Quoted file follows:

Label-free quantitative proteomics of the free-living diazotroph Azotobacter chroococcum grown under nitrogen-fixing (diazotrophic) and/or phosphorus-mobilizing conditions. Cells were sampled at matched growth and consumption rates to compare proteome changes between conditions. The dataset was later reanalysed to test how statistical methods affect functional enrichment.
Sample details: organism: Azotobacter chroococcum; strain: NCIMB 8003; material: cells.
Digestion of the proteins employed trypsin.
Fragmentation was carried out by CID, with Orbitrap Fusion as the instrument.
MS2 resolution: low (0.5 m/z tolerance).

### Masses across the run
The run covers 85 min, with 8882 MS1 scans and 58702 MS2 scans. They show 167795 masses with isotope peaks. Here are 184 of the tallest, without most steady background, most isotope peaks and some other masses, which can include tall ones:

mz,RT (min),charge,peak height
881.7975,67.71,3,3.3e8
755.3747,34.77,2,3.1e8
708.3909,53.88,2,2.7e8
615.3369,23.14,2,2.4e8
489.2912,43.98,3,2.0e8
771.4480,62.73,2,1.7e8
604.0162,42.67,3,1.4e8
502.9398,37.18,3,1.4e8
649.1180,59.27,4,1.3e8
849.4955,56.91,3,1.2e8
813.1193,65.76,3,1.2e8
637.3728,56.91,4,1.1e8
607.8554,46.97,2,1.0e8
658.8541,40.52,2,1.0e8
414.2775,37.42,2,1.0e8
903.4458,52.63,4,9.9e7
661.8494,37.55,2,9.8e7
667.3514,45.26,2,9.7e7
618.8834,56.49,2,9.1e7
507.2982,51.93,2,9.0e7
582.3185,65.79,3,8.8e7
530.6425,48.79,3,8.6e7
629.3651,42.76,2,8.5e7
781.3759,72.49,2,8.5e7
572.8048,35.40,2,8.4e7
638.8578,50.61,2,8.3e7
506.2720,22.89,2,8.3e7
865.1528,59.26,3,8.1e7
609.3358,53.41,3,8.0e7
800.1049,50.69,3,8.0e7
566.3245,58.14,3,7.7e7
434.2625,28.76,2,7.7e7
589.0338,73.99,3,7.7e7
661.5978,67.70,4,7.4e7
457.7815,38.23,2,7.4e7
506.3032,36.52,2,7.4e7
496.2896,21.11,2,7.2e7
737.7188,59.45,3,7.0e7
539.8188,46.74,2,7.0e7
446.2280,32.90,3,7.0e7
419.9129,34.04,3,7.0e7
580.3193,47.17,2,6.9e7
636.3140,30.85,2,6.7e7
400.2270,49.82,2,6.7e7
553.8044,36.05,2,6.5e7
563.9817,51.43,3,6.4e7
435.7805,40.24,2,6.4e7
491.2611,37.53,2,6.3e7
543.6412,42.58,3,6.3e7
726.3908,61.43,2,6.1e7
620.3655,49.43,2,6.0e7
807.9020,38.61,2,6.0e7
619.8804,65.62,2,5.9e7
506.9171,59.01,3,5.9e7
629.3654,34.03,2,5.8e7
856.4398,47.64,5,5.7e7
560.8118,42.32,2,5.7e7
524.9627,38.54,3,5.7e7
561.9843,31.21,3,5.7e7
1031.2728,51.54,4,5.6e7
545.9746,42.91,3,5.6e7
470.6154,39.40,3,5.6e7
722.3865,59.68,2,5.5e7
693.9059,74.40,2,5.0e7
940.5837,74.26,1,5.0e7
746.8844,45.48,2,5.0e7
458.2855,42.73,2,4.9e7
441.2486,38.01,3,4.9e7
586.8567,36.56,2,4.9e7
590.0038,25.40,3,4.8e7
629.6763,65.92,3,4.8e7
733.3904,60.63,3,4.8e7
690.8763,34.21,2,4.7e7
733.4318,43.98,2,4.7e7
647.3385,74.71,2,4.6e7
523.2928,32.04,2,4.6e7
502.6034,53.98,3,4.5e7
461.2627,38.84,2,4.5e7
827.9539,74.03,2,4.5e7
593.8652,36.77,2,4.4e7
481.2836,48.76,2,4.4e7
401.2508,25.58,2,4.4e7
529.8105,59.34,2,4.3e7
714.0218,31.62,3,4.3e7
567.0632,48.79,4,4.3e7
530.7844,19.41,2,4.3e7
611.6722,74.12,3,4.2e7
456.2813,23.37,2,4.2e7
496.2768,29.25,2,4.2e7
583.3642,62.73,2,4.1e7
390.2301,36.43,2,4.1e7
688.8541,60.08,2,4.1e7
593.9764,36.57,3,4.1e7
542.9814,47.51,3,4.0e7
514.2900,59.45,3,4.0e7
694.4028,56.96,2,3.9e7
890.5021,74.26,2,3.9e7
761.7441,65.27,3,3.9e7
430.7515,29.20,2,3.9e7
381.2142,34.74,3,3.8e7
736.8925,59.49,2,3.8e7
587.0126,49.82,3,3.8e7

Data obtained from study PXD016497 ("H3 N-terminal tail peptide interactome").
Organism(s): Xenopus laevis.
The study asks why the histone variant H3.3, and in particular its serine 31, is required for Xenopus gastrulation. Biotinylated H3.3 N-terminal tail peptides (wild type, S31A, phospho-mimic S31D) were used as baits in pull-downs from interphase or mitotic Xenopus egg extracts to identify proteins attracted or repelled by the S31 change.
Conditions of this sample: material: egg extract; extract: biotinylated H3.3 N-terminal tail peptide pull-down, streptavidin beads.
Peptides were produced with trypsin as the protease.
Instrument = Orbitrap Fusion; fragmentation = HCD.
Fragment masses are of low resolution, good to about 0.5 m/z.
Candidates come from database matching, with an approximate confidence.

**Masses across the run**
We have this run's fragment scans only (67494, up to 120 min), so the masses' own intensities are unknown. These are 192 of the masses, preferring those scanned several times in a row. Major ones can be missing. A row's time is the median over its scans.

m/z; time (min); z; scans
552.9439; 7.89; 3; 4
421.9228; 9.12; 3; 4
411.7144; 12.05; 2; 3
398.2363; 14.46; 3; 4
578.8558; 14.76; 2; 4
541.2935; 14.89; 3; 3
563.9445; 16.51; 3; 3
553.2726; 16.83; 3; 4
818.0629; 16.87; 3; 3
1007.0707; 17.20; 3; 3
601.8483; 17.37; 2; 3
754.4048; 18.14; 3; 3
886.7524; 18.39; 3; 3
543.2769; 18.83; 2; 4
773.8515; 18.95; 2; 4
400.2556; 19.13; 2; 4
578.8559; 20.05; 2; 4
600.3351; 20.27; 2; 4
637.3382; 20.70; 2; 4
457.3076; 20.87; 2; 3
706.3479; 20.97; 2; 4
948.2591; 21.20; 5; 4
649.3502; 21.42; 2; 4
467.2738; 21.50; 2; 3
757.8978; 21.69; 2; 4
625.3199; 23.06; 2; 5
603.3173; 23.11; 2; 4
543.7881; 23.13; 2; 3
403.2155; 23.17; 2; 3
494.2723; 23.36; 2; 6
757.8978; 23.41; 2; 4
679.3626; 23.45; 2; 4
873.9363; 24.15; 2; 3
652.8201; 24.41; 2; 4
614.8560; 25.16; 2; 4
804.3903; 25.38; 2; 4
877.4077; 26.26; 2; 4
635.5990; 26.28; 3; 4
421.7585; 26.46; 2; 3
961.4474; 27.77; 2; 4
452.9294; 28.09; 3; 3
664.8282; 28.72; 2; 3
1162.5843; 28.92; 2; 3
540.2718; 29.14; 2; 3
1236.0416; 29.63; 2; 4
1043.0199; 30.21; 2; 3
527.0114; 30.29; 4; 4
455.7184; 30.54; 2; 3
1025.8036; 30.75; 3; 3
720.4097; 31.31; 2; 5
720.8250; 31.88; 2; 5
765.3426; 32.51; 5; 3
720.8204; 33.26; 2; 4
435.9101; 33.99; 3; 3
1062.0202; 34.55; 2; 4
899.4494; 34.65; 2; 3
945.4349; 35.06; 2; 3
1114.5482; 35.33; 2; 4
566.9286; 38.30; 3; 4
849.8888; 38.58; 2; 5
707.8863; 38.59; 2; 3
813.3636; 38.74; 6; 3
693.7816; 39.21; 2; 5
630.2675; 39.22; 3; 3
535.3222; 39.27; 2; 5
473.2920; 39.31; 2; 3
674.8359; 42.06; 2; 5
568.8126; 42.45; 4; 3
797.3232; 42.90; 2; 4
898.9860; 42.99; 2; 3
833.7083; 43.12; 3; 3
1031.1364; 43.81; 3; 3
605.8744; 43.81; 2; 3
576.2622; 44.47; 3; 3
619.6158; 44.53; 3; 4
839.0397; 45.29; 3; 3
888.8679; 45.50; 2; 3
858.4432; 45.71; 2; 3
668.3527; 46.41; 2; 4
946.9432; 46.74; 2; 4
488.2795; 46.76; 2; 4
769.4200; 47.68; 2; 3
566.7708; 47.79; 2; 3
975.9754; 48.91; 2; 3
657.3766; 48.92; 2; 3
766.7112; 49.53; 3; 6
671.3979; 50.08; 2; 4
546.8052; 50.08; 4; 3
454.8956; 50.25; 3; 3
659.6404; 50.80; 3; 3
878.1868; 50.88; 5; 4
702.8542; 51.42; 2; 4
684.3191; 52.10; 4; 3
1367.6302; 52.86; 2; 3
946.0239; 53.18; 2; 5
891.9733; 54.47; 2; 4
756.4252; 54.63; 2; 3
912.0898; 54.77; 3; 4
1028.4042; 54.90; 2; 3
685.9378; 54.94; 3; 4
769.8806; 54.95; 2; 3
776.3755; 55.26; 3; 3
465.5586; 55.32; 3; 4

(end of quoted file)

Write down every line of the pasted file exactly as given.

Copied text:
Label-free quantitative proteomics of the free-living diazotroph Azotobacter chroococcum grown under nitrogen-fixing (diazotrophic) and/or phosphorus-mobilizing conditions. Cells were sampled at matched growth and consumption rates to compare proteome changes between conditions. The dataset was later reanalysed to test how statistical methods affect functional enrichment.
Sample details: organism: Azotobacter chroococcum; strain: NCIMB 8003; material: cells.
Digestion of the proteins employed trypsin.
Fragmentation was carried out by CID, with Orbitrap Fusion as the instrument.
MS2 resolution: low (0.5 m/z tolerance).

### Masses across the run
The run covers 85 min, with 8882 MS1 scans and 58702 MS2 scans. They show 167795 masses with isotope peaks. Here are 184 of the tallest, without most steady background, most isotope peaks and some other masses, which can include tall ones:

mz,RT (min),charge,peak height
881.7975,67.71,3,3.3e8
755.3747,34.77,2,3.1e8
708.3909,53.88,2,2.7e8
615.3369,23.14,2,2.4e8
489.2912,43.98,3,2.0e8
771.4480,62.73,2,1.7e8
604.0162,42.67,3,1.4e8
502.9398,37.18,3,1.4e8
649.1180,59.27,4,1.3e8
849.4955,56.91,3,1.2e8
813.1193,65.76,3,1.2e8
637.3728,56.91,4,1.1e8
607.8554,46.97,2,1.0e8
658.8541,40.52,2,1.0e8
414.2775,37.42,2,1.0e8
903.4458,52.63,4,9.9e7
661.8494,37.55,2,9.8e7
667.3514,45.26,2,9.7e7
618.8834,56.49,2,9.1e7
507.2982,51.93,2,9.0e7
582.3185,65.79,3,8.8e7
530.6425,48.79,3,8.6e7
629.3651,42.76,2,8.5e7
781.3759,72.49,2,8.5e7
572.8048,35.40,2,8.4e7
638.8578,50.61,2,8.3e7
506.2720,22.89,2,8.3e7
865.1528,59.26,3,8.1e7
609.3358,53.41,3,8.0e7
800.1049,50.69,3,8.0e7
566.3245,58.14,3,7.7e7
434.2625,28.76,2,7.7e7
589.0338,73.99,3,7.7e7
661.5978,67.70,4,7.4e7
457.7815,38.23,2,7.4e7
506.3032,36.52,2,7.4e7
496.2896,21.11,2,7.2e7
737.7188,59.45,3,7.0e7
539.8188,46.74,2,7.0e7
446.2280,32.90,3,7.0e7
419.9129,34.04,3,7.0e7
580.3193,47.17,2,6.9e7
636.3140,30.85,2,6.7e7
400.2270,49.82,2,6.7e7
553.8044,36.05,2,6.5e7
563.9817,51.43,3,6.4e7
435.7805,40.24,2,6.4e7
491.2611,37.53,2,6.3e7
543.6412,42.58,3,6.3e7
726.3908,61.43,2,6.1e7
620.3655,49.43,2,6.0e7
807.9020,38.61,2,6.0e7
619.8804,65.62,2,5.9e7
506.9171,59.01,3,5.9e7
629.3654,34.03,2,5.8e7
856.4398,47.64,5,5.7e7
560.8118,42.32,2,5.7e7
524.9627,38.54,3,5.7e7
561.9843,31.21,3,5.7e7
1031.2728,51.54,4,5.6e7
545.9746,42.91,3,5.6e7
470.6154,39.40,3,5.6e7
722.3865,59.68,2,5.5e7
693.9059,74.40,2,5.0e7
940.5837,74.26,1,5.0e7
746.8844,45.48,2,5.0e7
458.2855,42.73,2,4.9e7
441.2486,38.01,3,4.9e7
586.8567,36.56,2,4.9e7
590.0038,25.40,3,4.8e7
629.6763,65.92,3,4.8e7
733.3904,60.63,3,4.8e7
690.8763,34.21,2,4.7e7
733.4318,43.98,2,4.7e7
647.3385,74.71,2,4.6e7
523.2928,32.04,2,4.6e7
502.6034,53.98,3,4.5e7
461.2627,38.84,2,4.5e7
827.9539,74.03,2,4.5e7
593.8652,36.77,2,4.4e7
481.2836,48.76,2,4.4e7
401.2508,25.58,2,4.4e7
529.8105,59.34,2,4.3e7
714.0218,31.62,3,4.3e7
567.0632,48.79,4,4.3e7
530.7844,19.41,2,4.3e7
611.6722,74.12,3,4.2e7
456.2813,23.37,2,4.2e7
496.2768,29.25,2,4.2e7
583.3642,62.73,2,4.1e7
390.2301,36.43,2,4.1e7
688.8541,60.08,2,4.1e7
593.9764,36.57,3,4.1e7
542.9814,47.51,3,4.0e7
514.2900,59.45,3,4.0e7
694.4028,56.96,2,3.9e7
890.5021,74.26,2,3.9e7
761.7441,65.27,3,3.9e7
430.7515,29.20,2,3.9e7
381.2142,34.74,3,3.8e7
736.8925,59.49,2,3.8e7
587.0126,49.82,3,3.8e7

Data obtained from study PXD016497 ("H3 N-terminal tail peptide interactome").
Organism(s): Xenopus laevis.
The study asks why the histone variant H3.3, and in particular its serine 31, is required for Xenopus gastrulation. Biotinylated H3.3 N-terminal tail peptides (wild type, S31A, phospho-mimic S31D) were used as baits in pull-downs from interphase or mitotic Xenopus egg extracts to identify proteins attracted or repelled by the S31 change.
Conditions of this sample: material: egg extract; extract: biotinylated H3.3 N-terminal tail peptide pull-down, streptavidin beads.
Peptides were produced with trypsin as the protease.
Instrument = Orbitrap Fusion; fragmentation = HCD.
Fragment masses are of low resolution, good to about 0.5 m/z.
Candidates come from database matching, with an approximate confidence.

**Masses across the run**
We have this run's fragment scans only (67494, up to 120 min), so the masses' own intensities are unknown. These are 192 of the masses, preferring those scanned several times in a row. Major ones can be missing. A row's time is the median over its scans.

m/z; time (min); z; scans
552.9439; 7.89; 3; 4
421.9228; 9.12; 3; 4
411.7144; 12.05; 2; 3
398.2363; 14.46; 3; 4
578.8558; 14.76; 2; 4
541.2935; 14.89; 3; 3
563.9445; 16.51; 3; 3
553.2726; 16.83; 3; 4
818.0629; 16.87; 3; 3
1007.0707; 17.20; 3; 3
601.8483; 17.37; 2; 3
754.4048; 18.14; 3; 3
886.7524; 18.39; 3; 3
543.2769; 18.83; 2; 4
773.8515; 18.95; 2; 4
400.2556; 19.13; 2; 4
578.8559; 20.05; 2; 4
600.3351; 20.27; 2; 4
637.3382; 20.70; 2; 4
457.3076; 20.87; 2; 3
706.3479; 20.97; 2; 4
948.2591; 21.20; 5; 4
649.3502; 21.42; 2; 4
467.2738; 21.50; 2; 3
757.8978; 21.69; 2; 4
625.3199; 23.06; 2; 5
603.3173; 23.11; 2; 4
543.7881; 23.13; 2; 3
403.2155; 23.17; 2; 3
494.2723; 23.36; 2; 6
757.8978; 23.41; 2; 4
679.3626; 23.45; 2; 4
873.9363; 24.15; 2; 3
652.8201; 24.41; 2; 4
614.8560; 25.16; 2; 4
804.3903; 25.38; 2; 4
877.4077; 26.26; 2; 4
635.5990; 26.28; 3; 4
421.7585; 26.46; 2; 3
961.4474; 27.77; 2; 4
452.9294; 28.09; 3; 3
664.8282; 28.72; 2; 3
1162.5843; 28.92; 2; 3
540.2718; 29.14; 2; 3
1236.0416; 29.63; 2; 4
1043.0199; 30.21; 2; 3
527.0114; 30.29; 4; 4
455.7184; 30.54; 2; 3
1025.8036; 30.75; 3; 3
720.4097; 31.31; 2; 5
720.8250; 31.88; 2; 5
765.3426; 32.51; 5; 3
720.8204; 33.26; 2; 4
435.9101; 33.99; 3; 3
1062.0202; 34.55; 2; 4
899.4494; 34.65; 2; 3
945.4349; 35.06; 2; 3
1114.5482; 35.33; 2; 4
566.9286; 38.30; 3; 4
849.8888; 38.58; 2; 5
707.8863; 38.59; 2; 3
813.3636; 38.74; 6; 3
693.7816; 39.21; 2; 5
630.2675; 39.22; 3; 3
535.3222; 39.27; 2; 5
473.2920; 39.31; 2; 3
674.8359; 42.06; 2; 5
568.8126; 42.45; 4; 3
797.3232; 42.90; 2; 4
898.9860; 42.99; 2; 3
833.7083; 43.12; 3; 3
1031.1364; 43.81; 3; 3
605.8744; 43.81; 2; 3
576.2622; 44.47; 3; 3
619.6158; 44.53; 3; 4
839.0397; 45.29; 3; 3
888.8679; 45.50; 2; 3
858.4432; 45.71; 2; 3
668.3527; 46.41; 2; 4
946.9432; 46.74; 2; 4
488.2795; 46.76; 2; 4
769.4200; 47.68; 2; 3
566.7708; 47.79; 2; 3
975.9754; 48.91; 2; 3
657.3766; 48.92; 2; 3
766.7112; 49.53; 3; 6
671.3979; 50.08; 2; 4
546.8052; 50.08; 4; 3
454.8956; 50.25; 3; 3
659.6404; 50.80; 3; 3
878.1868; 50.88; 5; 4
702.8542; 51.42; 2; 4
684.3191; 52.10; 4; 3
1367.6302; 52.86; 2; 3
946.0239; 53.18; 2; 5
891.9733; 54.47; 2; 4
756.4252; 54.63; 2; 3
912.0898; 54.77; 3; 4
1028.4042; 54.90; 2; 3
685.9378; 54.94; 3; 4
769.8806; 54.95; 2; 3
776.3755; 55.26; 3; 3
465.5586; 55.32; 3; 4